Northern populations have an increased incidence of vitamin D deficiency and use of antipsychotic drugs. Both vitamin D status, mental health disorders and subsequent use of antipsychotic drugs are associated with alterations in the gut microbiome: commensal microbes that are critical to several aspects of health, especially metabolic health. Gut microbiome alterations associated with vitamin D deficiency and antipsychotic drug use correlate with the development of aspects of metabolic syndrome such as weight gain and glucose and lipid dysregulation. However, how pre-existing perturbations of the gut microbiome, such as those associated with vitamin D deficiency, modulates the onset/severity of antipsychotic drug metabolic side effects is not known. Further, vitamin D supplementation seems to mitigate these side effects, though the role of the gut microbiome in this remains to be determined. We will examine the effects of vitamin D status (deficiency or supplementation) and antipsychotic drug exposure on the gut microbiome and the development of metabolic perturbations in a rodent model, with the eventual aim of developing microbiome-based regimens to counter antipsychotic drug metabolic side effects.
The endocannabinoidome system (ECBome) and gut microbiome (µB) dysregulation is a key player in the pathology of white adipose tissue expansion, inflammation and obesity. We study the underlying molecular mechanisms of the anti-adipogenic ECBome mediator prostamide F2α, and the effects of dysbiotic µB endotoxic bacterial wall component LPS on this system in white fat. We utlize murine cellular models and human adipose tissue explants.
This project is being carried out in collaboration with Nature’s Decision, a Quebec-based leader in hemp production, and is supported by a Mitacs grant. With a shift from traditional to modern life-styles, there is an increasing consumption of mass produced foods, which has shifted the balance of omega-3 and omega-6 fatty acids and is associated with poor cardiometabolic health. Whole hemp (Cannabis sativa) seeds are of exceptional nutritional value, being very rich in essential fatty acids (EFAs) and other polyunsaturated fatty acids (PUFAs), high quality protein and fibre. Hemp seeds represent a potentially important food crop for northern populations that may impart healthful benefits to those who consume it, especially to individuals with low consumption rates of omega 3 fatty acids and fiber. We are assessing the effects of dietary supplementation of whole hemp seeds on the development of obesity and related complications in a diet-induced obesity mouse model and determine its effects on the gut microbiome-endocannabinoidome axis.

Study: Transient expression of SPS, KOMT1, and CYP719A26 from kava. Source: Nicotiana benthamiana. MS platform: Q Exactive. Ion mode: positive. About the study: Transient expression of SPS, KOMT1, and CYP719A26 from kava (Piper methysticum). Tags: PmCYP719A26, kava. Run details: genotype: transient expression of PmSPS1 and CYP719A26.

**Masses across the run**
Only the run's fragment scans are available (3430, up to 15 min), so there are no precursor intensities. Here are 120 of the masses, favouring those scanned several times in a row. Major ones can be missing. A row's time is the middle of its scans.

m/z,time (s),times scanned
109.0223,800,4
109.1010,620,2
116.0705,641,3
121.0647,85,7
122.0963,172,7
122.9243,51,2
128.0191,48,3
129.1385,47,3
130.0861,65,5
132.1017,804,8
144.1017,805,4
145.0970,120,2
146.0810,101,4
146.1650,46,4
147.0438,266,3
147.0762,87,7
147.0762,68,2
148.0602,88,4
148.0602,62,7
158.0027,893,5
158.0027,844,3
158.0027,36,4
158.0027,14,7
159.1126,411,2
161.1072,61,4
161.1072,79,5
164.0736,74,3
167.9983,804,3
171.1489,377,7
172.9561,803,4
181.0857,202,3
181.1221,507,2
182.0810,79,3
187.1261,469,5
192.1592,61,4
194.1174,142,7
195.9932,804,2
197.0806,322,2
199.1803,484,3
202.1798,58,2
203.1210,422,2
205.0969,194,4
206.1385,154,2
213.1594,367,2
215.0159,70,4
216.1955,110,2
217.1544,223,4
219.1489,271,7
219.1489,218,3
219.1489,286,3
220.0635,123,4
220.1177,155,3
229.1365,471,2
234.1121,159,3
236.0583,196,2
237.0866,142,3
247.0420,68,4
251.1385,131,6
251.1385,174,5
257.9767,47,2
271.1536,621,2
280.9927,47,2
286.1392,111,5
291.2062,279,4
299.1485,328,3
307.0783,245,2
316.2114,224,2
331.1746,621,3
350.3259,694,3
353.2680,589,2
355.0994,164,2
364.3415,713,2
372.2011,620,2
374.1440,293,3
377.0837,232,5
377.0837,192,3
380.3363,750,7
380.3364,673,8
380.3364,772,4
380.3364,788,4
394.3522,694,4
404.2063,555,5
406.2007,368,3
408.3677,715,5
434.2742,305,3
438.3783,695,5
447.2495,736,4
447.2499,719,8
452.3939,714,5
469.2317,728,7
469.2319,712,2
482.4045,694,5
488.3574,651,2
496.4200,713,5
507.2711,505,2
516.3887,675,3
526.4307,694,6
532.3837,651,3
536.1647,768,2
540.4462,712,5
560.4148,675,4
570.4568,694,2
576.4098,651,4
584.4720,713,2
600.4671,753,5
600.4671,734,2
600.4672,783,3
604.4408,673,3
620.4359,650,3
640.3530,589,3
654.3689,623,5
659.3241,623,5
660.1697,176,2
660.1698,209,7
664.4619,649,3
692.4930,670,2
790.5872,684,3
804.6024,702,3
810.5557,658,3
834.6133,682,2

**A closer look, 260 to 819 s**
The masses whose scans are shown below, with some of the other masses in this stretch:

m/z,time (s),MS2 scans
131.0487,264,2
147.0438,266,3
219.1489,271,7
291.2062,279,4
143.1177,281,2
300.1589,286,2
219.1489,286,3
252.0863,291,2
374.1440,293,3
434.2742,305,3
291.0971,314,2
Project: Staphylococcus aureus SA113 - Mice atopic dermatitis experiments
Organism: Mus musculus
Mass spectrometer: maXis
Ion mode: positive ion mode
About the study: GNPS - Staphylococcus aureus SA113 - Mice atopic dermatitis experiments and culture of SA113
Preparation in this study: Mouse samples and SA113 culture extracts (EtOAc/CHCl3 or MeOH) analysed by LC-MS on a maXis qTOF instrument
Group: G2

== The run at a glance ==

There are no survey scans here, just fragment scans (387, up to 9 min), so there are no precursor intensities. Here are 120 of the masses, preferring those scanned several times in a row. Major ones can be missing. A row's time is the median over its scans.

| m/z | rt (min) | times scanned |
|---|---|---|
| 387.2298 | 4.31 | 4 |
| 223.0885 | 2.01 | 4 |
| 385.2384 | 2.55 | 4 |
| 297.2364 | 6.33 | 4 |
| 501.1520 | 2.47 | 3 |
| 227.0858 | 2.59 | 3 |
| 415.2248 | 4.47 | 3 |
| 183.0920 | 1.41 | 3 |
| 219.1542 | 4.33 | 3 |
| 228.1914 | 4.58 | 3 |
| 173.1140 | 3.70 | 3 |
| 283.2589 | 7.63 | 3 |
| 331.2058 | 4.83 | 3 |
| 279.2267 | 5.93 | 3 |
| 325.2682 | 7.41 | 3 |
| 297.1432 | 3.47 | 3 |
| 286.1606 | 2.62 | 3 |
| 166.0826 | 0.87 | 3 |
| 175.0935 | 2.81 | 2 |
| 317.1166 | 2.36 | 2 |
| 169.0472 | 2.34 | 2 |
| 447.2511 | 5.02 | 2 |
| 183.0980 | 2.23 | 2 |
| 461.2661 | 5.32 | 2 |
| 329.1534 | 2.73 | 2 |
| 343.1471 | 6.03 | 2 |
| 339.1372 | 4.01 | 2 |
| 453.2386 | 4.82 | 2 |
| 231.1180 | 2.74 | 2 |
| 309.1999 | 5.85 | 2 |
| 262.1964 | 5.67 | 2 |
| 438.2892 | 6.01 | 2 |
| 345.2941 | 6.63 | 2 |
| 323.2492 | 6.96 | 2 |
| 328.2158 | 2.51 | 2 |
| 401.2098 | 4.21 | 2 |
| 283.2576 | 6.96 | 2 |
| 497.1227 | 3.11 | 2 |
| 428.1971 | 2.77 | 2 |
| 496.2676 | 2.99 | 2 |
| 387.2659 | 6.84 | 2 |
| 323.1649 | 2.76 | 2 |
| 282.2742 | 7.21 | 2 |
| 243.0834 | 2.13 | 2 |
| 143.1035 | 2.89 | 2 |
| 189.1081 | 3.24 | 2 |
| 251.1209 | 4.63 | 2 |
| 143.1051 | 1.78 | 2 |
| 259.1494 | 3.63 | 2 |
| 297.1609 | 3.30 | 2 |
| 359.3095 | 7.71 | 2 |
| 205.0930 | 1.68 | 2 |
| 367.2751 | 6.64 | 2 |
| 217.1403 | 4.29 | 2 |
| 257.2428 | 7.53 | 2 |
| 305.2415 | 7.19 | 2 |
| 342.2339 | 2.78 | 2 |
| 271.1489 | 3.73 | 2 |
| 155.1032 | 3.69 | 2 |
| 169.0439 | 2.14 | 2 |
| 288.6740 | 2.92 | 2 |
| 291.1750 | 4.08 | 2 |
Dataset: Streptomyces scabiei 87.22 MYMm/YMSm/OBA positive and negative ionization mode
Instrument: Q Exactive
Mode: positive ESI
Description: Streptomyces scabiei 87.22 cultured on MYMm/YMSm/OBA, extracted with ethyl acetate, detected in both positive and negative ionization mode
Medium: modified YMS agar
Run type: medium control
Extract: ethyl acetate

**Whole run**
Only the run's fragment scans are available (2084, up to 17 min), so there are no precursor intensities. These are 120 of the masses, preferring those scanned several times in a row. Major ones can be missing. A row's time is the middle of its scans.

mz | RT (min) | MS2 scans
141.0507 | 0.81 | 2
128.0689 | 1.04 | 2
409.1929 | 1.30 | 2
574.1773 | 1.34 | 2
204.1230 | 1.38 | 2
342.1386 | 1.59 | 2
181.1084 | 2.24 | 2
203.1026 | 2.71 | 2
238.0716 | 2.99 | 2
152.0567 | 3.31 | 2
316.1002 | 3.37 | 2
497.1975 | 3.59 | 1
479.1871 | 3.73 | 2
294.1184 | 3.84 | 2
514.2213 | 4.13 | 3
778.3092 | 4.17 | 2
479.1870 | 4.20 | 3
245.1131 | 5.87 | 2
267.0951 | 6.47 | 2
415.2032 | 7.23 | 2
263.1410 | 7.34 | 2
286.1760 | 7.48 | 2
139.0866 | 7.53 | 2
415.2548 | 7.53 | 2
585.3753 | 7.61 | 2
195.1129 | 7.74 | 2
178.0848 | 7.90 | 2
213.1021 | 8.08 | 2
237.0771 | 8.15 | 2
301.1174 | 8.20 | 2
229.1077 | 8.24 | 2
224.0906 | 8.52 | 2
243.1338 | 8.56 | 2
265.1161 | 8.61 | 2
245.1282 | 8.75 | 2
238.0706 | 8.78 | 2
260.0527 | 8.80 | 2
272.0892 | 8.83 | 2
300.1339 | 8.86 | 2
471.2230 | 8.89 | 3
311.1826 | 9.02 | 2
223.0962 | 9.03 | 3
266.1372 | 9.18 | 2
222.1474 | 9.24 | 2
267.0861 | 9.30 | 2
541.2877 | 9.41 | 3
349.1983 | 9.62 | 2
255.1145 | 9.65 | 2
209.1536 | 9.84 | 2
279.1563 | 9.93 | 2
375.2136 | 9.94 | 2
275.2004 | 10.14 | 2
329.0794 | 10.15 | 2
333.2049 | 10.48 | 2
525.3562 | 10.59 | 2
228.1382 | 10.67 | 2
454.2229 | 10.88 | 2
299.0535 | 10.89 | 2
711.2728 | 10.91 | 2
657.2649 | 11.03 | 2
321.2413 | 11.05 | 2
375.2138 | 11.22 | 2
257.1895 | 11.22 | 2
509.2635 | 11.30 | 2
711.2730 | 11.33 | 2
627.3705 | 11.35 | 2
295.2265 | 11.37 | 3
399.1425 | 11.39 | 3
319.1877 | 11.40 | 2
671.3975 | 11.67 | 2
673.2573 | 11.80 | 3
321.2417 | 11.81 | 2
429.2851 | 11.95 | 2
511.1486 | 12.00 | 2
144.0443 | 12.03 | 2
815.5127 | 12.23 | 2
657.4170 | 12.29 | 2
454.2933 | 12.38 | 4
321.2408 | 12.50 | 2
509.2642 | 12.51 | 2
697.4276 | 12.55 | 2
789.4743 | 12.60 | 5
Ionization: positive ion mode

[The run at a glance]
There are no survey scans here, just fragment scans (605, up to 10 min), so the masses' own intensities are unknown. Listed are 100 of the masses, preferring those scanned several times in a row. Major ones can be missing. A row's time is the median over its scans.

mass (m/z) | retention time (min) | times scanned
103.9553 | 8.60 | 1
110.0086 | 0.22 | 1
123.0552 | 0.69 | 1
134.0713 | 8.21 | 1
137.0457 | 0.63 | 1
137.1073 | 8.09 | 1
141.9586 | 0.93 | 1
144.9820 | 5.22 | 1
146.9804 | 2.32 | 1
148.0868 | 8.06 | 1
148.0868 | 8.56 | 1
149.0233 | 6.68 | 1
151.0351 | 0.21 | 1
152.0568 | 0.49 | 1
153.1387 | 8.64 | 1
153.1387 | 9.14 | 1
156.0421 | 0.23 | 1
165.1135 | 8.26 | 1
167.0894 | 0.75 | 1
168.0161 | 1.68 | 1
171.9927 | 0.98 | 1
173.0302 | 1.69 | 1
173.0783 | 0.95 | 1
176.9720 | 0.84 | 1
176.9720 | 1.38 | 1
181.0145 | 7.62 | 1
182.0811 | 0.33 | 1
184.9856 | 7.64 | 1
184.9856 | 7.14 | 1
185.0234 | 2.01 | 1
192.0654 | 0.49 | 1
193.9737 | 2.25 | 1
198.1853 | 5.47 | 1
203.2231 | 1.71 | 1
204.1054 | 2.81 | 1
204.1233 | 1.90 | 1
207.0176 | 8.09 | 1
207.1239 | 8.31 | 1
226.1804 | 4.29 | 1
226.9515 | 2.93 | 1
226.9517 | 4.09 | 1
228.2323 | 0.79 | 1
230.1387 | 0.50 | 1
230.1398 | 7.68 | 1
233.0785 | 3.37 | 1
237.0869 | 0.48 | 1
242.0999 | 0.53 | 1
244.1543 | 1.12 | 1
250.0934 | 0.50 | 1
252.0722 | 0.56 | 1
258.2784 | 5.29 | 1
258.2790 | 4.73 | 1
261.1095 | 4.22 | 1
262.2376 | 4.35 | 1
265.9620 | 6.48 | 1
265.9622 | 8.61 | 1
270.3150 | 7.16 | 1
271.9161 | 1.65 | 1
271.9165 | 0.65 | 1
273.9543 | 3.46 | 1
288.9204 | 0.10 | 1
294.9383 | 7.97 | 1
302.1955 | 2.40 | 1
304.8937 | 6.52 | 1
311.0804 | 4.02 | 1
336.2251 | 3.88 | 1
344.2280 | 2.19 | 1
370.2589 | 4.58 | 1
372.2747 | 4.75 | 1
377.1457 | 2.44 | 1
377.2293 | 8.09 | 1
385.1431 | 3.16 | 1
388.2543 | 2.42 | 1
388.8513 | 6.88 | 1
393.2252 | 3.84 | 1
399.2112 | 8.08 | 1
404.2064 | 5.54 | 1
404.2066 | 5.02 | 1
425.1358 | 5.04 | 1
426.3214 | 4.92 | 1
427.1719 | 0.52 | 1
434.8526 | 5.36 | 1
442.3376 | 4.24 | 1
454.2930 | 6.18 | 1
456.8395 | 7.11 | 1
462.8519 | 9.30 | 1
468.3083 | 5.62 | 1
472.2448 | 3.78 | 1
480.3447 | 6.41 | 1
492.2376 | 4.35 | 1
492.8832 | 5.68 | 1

This project will test the effectiveness of natural extracts on inflammation using the DSS model of colitis and to determine the relationship with the endocannabinoidome. The ultimate goal is for SiliCycle to better understand the biological potential of its products.
The bidirectional comunication between the brain and the gut microbiota, named “microbiota-gut-brain axis” comprises small molecule messaging systems to update health status and possibly regulate brain activity and behavior. Among the underlying molecular mechanisms of this cross-talk, we hypothesize a possible role for the endocannabinoidome (eCBome) which has important functions in neuronal activity, metabolism and immune response. We are therefore utilizing germ free mice, which have never had microbial colonization, as a tool to parse the link between microbiota and the eCBome in gut-brain signaling and examinging the effect of introducing a functional microbiome through fecal microbiota transfer (FMT) to gain evidence of crosstalk with the eCBome and its potential involvement in neurobiology of the brain psychiatric conditions such as anxiety- and stress-related disorders.
The Liver-expressed antimicrobial peptide 2 (Leap2) encodes a 40 animo acid peptide that was recently found to be upregulated after a vertical sleeve gastrectomy and acts as an endogenous antagonist of the ghrelin receptor. Mainly known for its antimicrobial activity, the physiological function and mechanism of action is not well understood. Ghrelin is an orexigenic hormone that regulates food intake through the endocannabinoid system (ECS). The ECS and its extension, the endocannabinoidome, are important in the regulation cardiometabolic health and metabolism, which are dysregulated in obesity. The gut microbiome is also altered in association with obesity. Studies suggest that eCBome molecules and gut microbiota bidirectionally influence each other, with implications in energy balance and cardiometabolic health. Given the interconnection, we hypothesize that Leap2 is dysregulated in obesity, dysbiosis and in metabolic endotoxaemia, perhaps via the eCBome signaling. To assess to our hypothesis, we use hepatocyte, intestinal cell lines and intestinal organoids treated with phamracological modifiers of eCBome related receptors and enzymes to see the possible role of the ECS in regulating Leap2, investigate its expression in the liver and small intestine of mice lacking of microbiota as well as those fed with an obesogenic diet and in rats that undergo different bariatric surgeries.
This project is carried out in colaboration with Paul De Koninck of CERVO. The gut microbiota, through the gut-brain axis is believed to influence locomotion, stress, feeding behavior, and some neurological diseases. This project aims to better understand the communication between the dopaminergic system and the endocannabinoidome system (eCBome) and their role in regulating the gut-brain axis. By modulating the eCBome in zebrafish under different microbial conditions (i.e. conventionally raised, germ-free, and microbially reconstituted), we aim to examine interactions between these systems and their effects on behavior, metabolic activity and their pathological malfunctioning.